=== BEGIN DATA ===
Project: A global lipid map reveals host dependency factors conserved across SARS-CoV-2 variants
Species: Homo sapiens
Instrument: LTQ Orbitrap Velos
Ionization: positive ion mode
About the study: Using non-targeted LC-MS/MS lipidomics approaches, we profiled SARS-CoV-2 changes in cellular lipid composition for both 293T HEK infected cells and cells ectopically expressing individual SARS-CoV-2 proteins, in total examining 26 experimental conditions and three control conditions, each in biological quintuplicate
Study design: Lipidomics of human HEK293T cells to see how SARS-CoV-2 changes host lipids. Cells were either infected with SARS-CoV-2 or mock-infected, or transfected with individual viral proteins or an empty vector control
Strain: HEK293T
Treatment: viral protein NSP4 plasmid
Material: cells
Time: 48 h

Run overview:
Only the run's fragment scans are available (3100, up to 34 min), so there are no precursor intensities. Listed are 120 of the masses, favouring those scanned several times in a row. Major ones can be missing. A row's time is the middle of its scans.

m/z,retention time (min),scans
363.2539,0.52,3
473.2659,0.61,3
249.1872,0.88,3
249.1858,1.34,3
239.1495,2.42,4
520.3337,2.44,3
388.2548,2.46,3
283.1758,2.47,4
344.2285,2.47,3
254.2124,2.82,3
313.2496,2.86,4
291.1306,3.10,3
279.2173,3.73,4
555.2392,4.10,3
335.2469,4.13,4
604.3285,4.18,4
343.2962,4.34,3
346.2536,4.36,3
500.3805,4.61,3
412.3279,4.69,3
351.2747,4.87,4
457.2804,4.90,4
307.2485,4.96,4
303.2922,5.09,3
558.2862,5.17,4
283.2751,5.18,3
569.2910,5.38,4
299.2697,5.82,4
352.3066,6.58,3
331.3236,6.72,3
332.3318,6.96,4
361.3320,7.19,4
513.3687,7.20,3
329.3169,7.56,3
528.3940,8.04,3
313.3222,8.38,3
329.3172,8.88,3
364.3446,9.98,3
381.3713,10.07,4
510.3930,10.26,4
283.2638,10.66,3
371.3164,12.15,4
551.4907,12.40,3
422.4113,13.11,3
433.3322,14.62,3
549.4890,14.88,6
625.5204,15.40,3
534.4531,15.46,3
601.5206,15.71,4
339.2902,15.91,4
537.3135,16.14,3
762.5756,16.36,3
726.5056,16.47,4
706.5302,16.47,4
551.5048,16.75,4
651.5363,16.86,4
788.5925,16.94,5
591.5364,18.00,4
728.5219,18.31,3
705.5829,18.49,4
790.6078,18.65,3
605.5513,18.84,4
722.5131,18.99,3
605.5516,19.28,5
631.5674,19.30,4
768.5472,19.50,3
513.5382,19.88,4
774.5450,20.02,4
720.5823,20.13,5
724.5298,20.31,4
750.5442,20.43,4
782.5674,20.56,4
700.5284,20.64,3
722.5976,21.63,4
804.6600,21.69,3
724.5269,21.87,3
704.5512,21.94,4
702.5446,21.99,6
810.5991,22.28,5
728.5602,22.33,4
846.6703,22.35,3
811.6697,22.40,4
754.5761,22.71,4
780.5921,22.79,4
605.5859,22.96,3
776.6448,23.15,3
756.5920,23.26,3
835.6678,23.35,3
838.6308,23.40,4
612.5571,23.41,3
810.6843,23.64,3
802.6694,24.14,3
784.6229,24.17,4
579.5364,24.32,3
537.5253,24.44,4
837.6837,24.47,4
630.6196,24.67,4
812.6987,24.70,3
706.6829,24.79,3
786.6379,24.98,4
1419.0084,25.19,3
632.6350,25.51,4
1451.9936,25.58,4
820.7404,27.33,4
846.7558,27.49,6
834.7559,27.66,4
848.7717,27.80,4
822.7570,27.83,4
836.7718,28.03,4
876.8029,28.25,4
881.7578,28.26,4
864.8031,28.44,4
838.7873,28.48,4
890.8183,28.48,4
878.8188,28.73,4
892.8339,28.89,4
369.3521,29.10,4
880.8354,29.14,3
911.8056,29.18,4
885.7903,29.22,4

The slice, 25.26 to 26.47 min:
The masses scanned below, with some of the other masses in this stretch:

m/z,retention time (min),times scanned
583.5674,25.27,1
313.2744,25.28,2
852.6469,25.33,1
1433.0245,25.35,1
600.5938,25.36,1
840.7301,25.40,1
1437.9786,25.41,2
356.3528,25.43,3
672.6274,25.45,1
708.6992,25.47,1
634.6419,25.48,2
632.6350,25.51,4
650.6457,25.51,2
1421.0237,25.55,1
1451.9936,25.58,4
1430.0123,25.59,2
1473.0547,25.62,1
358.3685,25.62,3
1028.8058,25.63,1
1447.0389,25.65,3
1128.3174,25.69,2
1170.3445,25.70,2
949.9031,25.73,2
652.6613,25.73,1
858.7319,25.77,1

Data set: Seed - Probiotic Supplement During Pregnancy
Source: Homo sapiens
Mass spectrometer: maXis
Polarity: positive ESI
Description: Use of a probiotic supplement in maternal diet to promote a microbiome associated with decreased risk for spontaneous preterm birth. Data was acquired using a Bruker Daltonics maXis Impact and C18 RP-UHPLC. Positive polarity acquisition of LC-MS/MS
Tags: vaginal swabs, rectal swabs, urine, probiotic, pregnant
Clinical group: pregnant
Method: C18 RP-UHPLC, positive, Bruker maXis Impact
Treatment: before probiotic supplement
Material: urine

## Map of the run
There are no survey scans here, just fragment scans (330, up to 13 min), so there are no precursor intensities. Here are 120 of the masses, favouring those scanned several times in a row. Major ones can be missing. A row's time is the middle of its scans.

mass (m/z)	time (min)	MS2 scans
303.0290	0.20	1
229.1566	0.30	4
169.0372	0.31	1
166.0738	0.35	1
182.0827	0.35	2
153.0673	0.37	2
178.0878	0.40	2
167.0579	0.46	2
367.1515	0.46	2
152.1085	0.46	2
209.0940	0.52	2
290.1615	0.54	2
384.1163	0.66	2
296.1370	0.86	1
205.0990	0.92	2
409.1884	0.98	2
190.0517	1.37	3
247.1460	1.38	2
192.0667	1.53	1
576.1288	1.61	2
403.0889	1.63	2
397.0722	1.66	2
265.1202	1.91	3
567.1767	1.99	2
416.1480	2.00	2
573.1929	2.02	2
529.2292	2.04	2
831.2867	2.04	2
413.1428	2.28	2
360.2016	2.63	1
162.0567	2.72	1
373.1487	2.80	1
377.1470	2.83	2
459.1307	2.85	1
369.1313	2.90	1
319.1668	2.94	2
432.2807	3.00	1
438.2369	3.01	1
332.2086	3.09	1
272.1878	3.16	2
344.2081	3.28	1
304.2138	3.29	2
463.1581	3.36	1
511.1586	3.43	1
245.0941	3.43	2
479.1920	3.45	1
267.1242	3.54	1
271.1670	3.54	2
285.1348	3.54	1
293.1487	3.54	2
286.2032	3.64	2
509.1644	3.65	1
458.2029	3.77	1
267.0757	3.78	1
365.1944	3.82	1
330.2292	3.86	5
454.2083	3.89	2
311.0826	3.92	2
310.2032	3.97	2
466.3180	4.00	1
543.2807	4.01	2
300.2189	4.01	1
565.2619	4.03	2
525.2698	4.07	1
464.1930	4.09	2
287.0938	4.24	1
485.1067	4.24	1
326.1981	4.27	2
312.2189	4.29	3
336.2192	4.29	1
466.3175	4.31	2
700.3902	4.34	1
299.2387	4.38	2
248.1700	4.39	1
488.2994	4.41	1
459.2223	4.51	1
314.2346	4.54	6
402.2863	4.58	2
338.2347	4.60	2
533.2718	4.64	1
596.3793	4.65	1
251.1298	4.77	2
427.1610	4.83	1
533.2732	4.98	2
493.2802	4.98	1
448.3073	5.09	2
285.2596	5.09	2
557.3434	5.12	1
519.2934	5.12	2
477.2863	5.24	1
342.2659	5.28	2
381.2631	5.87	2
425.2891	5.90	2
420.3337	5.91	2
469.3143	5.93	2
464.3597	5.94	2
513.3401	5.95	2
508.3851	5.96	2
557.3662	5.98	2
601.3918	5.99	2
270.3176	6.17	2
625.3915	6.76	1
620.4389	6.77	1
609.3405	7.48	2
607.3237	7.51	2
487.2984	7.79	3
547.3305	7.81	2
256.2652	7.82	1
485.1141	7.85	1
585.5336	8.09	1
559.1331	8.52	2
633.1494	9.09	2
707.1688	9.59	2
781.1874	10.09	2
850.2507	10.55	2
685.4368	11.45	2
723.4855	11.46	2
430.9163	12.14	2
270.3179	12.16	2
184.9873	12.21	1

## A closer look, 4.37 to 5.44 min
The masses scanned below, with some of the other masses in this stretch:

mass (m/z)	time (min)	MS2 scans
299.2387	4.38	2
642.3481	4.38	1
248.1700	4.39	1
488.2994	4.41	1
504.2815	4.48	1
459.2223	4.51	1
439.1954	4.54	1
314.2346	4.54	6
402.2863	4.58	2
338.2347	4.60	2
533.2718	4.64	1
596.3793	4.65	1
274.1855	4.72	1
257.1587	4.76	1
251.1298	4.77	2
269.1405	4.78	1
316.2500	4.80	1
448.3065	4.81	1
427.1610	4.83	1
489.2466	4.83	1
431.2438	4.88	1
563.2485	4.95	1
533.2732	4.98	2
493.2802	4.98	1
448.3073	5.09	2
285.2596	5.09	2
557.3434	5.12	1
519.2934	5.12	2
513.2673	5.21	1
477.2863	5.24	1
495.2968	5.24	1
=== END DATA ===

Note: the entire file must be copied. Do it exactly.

Project: A global lipid map reveals host dependency factors conserved across SARS-CoV-2 variants
Species: Homo sapiens
Instrument: LTQ Orbitrap Velos
Ionization: positive ion mode
About the study: Using non-targeted LC-MS/MS lipidomics approaches, we profiled SARS-CoV-2 changes in cellular lipid composition for both 293T HEK infected cells and cells ectopically expressing individual SARS-CoV-2 proteins, in total examining 26 experimental conditions and three control conditions, each in biological quintuplicate
Study design: Lipidomics of human HEK293T cells to see how SARS-CoV-2 changes host lipids. Cells were either infected with SARS-CoV-2 or mock-infected, or transfected with individual viral proteins or an empty vector control
Strain: HEK293T
Treatment: viral protein NSP4 plasmid
Material: cells
Time: 48 h

Run overview:
Only the run's fragment scans are available (3100, up to 34 min), so there are no precursor intensities. Listed are 120 of the masses, favouring those scanned several times in a row. Major ones can be missing. A row's time is the middle of its scans.

m/z,retention time (min),scans
363.2539,0.52,3
473.2659,0.61,3
249.1872,0.88,3
249.1858,1.34,3
239.1495,2.42,4
520.3337,2.44,3
388.2548,2.46,3
283.1758,2.47,4
344.2285,2.47,3
254.2124,2.82,3
313.2496,2.86,4
291.1306,3.10,3
279.2173,3.73,4
555.2392,4.10,3
335.2469,4.13,4
604.3285,4.18,4
343.2962,4.34,3
346.2536,4.36,3
500.3805,4.61,3
412.3279,4.69,3
351.2747,4.87,4
457.2804,4.90,4
307.2485,4.96,4
303.2922,5.09,3
558.2862,5.17,4
283.2751,5.18,3
569.2910,5.38,4
299.2697,5.82,4
352.3066,6.58,3
331.3236,6.72,3
332.3318,6.96,4
361.3320,7.19,4
513.3687,7.20,3
329.3169,7.56,3
528.3940,8.04,3
313.3222,8.38,3
329.3172,8.88,3
364.3446,9.98,3
381.3713,10.07,4
510.3930,10.26,4
283.2638,10.66,3
371.3164,12.15,4
551.4907,12.40,3
422.4113,13.11,3
433.3322,14.62,3
549.4890,14.88,6
625.5204,15.40,3
534.4531,15.46,3
601.5206,15.71,4
339.2902,15.91,4
537.3135,16.14,3
762.5756,16.36,3
726.5056,16.47,4
706.5302,16.47,4
551.5048,16.75,4
651.5363,16.86,4
788.5925,16.94,5
591.5364,18.00,4
728.5219,18.31,3
705.5829,18.49,4
790.6078,18.65,3
605.5513,18.84,4
722.5131,18.99,3
605.5516,19.28,5
631.5674,19.30,4
768.5472,19.50,3
513.5382,19.88,4
774.5450,20.02,4
720.5823,20.13,5
724.5298,20.31,4
750.5442,20.43,4
782.5674,20.56,4
700.5284,20.64,3
722.5976,21.63,4
804.6600,21.69,3
724.5269,21.87,3
704.5512,21.94,4
702.5446,21.99,6
810.5991,22.28,5
728.5602,22.33,4
846.6703,22.35,3
811.6697,22.40,4
754.5761,22.71,4
780.5921,22.79,4
605.5859,22.96,3
776.6448,23.15,3
756.5920,23.26,3
835.6678,23.35,3
838.6308,23.40,4
612.5571,23.41,3
810.6843,23.64,3
802.6694,24.14,3
784.6229,24.17,4
579.5364,24.32,3
537.5253,24.44,4
837.6837,24.47,4
630.6196,24.67,4
812.6987,24.70,3
706.6829,24.79,3
786.6379,24.98,4
1419.0084,25.19,3
632.6350,25.51,4
1451.9936,25.58,4
820.7404,27.33,4
846.7558,27.49,6
834.7559,27.66,4
848.7717,27.80,4
822.7570,27.83,4
836.7718,28.03,4
876.8029,28.25,4
881.7578,28.26,4
864.8031,28.44,4
838.7873,28.48,4
890.8183,28.48,4
878.8188,28.73,4
892.8339,28.89,4
369.3521,29.10,4
880.8354,29.14,3
911.8056,29.18,4
885.7903,29.22,4

The slice, 25.26 to 26.47 min:
The masses scanned below, with some of the other masses in this stretch:

m/z,retention time (min),times scanned
583.5674,25.27,1
313.2744,25.28,2
852.6469,25.33,1
1433.0245,25.35,1
600.5938,25.36,1
840.7301,25.40,1
1437.9786,25.41,2
356.3528,25.43,3
672.6274,25.45,1
708.6992,25.47,1
634.6419,25.48,2
632.6350,25.51,4
650.6457,25.51,2
1421.0237,25.55,1
1451.9936,25.58,4
1430.0123,25.59,2
1473.0547,25.62,1
358.3685,25.62,3
1028.8058,25.63,1
1447.0389,25.65,3
1128.3174,25.69,2
1170.3445,25.70,2
949.9031,25.73,2
652.6613,25.73,1
858.7319,25.77,1

Data set: Seed - Probiotic Supplement During Pregnancy
Source: Homo sapiens
Mass spectrometer: maXis
Polarity: positive ESI
Description: Use of a probiotic supplement in maternal diet to promote a microbiome associated with decreased risk for spontaneous preterm birth. Data was acquired using a Bruker Daltonics maXis Impact and C18 RP-UHPLC. Positive polarity acquisition of LC-MS/MS
Tags: vaginal swabs, rectal swabs, urine, probiotic, pregnant
Clinical group: pregnant
Method: C18 RP-UHPLC, positive, Bruker maXis Impact
Treatment: before probiotic supplement
Material: urine

## Map of the run
There are no survey scans here, just fragment scans (330, up to 13 min), so there are no precursor intensities. Here are 120 of the masses, favouring those scanned several times in a row. Major ones can be missing. A row's time is the middle of its scans.

mass (m/z)	time (min)	MS2 scans
303.0290	0.20	1
229.1566	0.30	4
169.0372	0.31	1
166.0738	0.35	1
182.0827	0.35	2
153.0673	0.37	2
178.0878	0.40	2
167.0579	0.46	2
367.1515	0.46	2
152.1085	0.46	2
209.0940	0.52	2
290.1615	0.54	2
384.1163	0.66	2
296.1370	0.86	1
205.0990	0.92	2
409.1884	0.98	2
190.0517	1.37	3
247.1460	1.38	2
192.0667	1.53	1
576.1288	1.61	2
403.0889	1.63	2
397.0722	1.66	2
265.1202	1.91	3
567.1767	1.99	2
416.1480	2.00	2
573.1929	2.02	2
529.2292	2.04	2
831.2867	2.04	2
413.1428	2.28	2
360.2016	2.63	1
162.0567	2.72	1
373.1487	2.80	1
377.1470	2.83	2
459.1307	2.85	1
369.1313	2.90	1
319.1668	2.94	2
432.2807	3.00	1
438.2369	3.01	1
332.2086	3.09	1
272.1878	3.16	2
344.2081	3.28	1
304.2138	3.29	2
463.1581	3.36	1
511.1586	3.43	1
245.0941	3.43	2
479.1920	3.45	1
267.1242	3.54	1
271.1670	3.54	2
285.1348	3.54	1
293.1487	3.54	2
286.2032	3.64	2
509.1644	3.65	1
458.2029	3.77	1
267.0757	3.78	1
365.1944	3.82	1
330.2292	3.86	5
454.2083	3.89	2
311.0826	3.92	2
310.2032	3.97	2
466.3180	4.00	1
543.2807	4.01	2
300.2189	4.01	1
565.2619	4.03	2
525.2698	4.07	1
464.1930	4.09	2
287.0938	4.24	1
485.1067	4.24	1
326.1981	4.27	2
312.2189	4.29	3
336.2192	4.29	1
466.3175	4.31	2
700.3902	4.34	1
299.2387	4.38	2
248.1700	4.39	1
488.2994	4.41	1
459.2223	4.51	1
314.2346	4.54	6
402.2863	4.58	2
338.2347	4.60	2
533.2718	4.64	1
596.3793	4.65	1
251.1298	4.77	2
427.1610	4.83	1
533.2732	4.98	2
493.2802	4.98	1
448.3073	5.09	2
285.2596	5.09	2
557.3434	5.12	1
519.2934	5.12	2
477.2863	5.24	1
342.2659	5.28	2
381.2631	5.87	2
425.2891	5.90	2
420.3337	5.91	2
469.3143	5.93	2
464.3597	5.94	2
513.3401	5.95	2
508.3851	5.96	2
557.3662	5.98	2
601.3918	5.99	2
270.3176	6.17	2
625.3915	6.76	1
620.4389	6.77	1
609.3405	7.48	2
607.3237	7.51	2
487.2984	7.79	3
547.3305	7.81	2
256.2652	7.82	1
485.1141	7.85	1
585.5336	8.09	1
559.1331	8.52	2
633.1494	9.09	2
707.1688	9.59	2
781.1874	10.09	2
850.2507	10.55	2
685.4368	11.45	2
723.4855	11.46	2
430.9163	12.14	2
270.3179	12.16	2
184.9873	12.21	1

## A closer look, 4.37 to 5.44 min
The masses scanned below, with some of the other masses in this stretch:

mass (m/z)	time (min)	MS2 scans
299.2387	4.38	2
642.3481	4.38	1
248.1700	4.39	1
488.2994	4.41	1
504.2815	4.48	1
459.2223	4.51	1
439.1954	4.54	1
314.2346	4.54	6
402.2863	4.58	2
338.2347	4.60	2
533.2718	4.64	1
596.3793	4.65	1
274.1855	4.72	1
257.1587	4.76	1
251.1298	4.77	2
269.1405	4.78	1
316.2500	4.80	1
448.3065	4.81	1
427.1610	4.83	1
489.2466	4.83	1
431.2438	4.88	1
563.2485	4.95	1
533.2732	4.98	2
493.2802	4.98	1
448.3073	5.09	2
285.2596	5.09	2
557.3434	5.12	1
519.2934	5.12	2
513.2673	5.21	1
477.2863	5.24	1
495.2968	5.24	1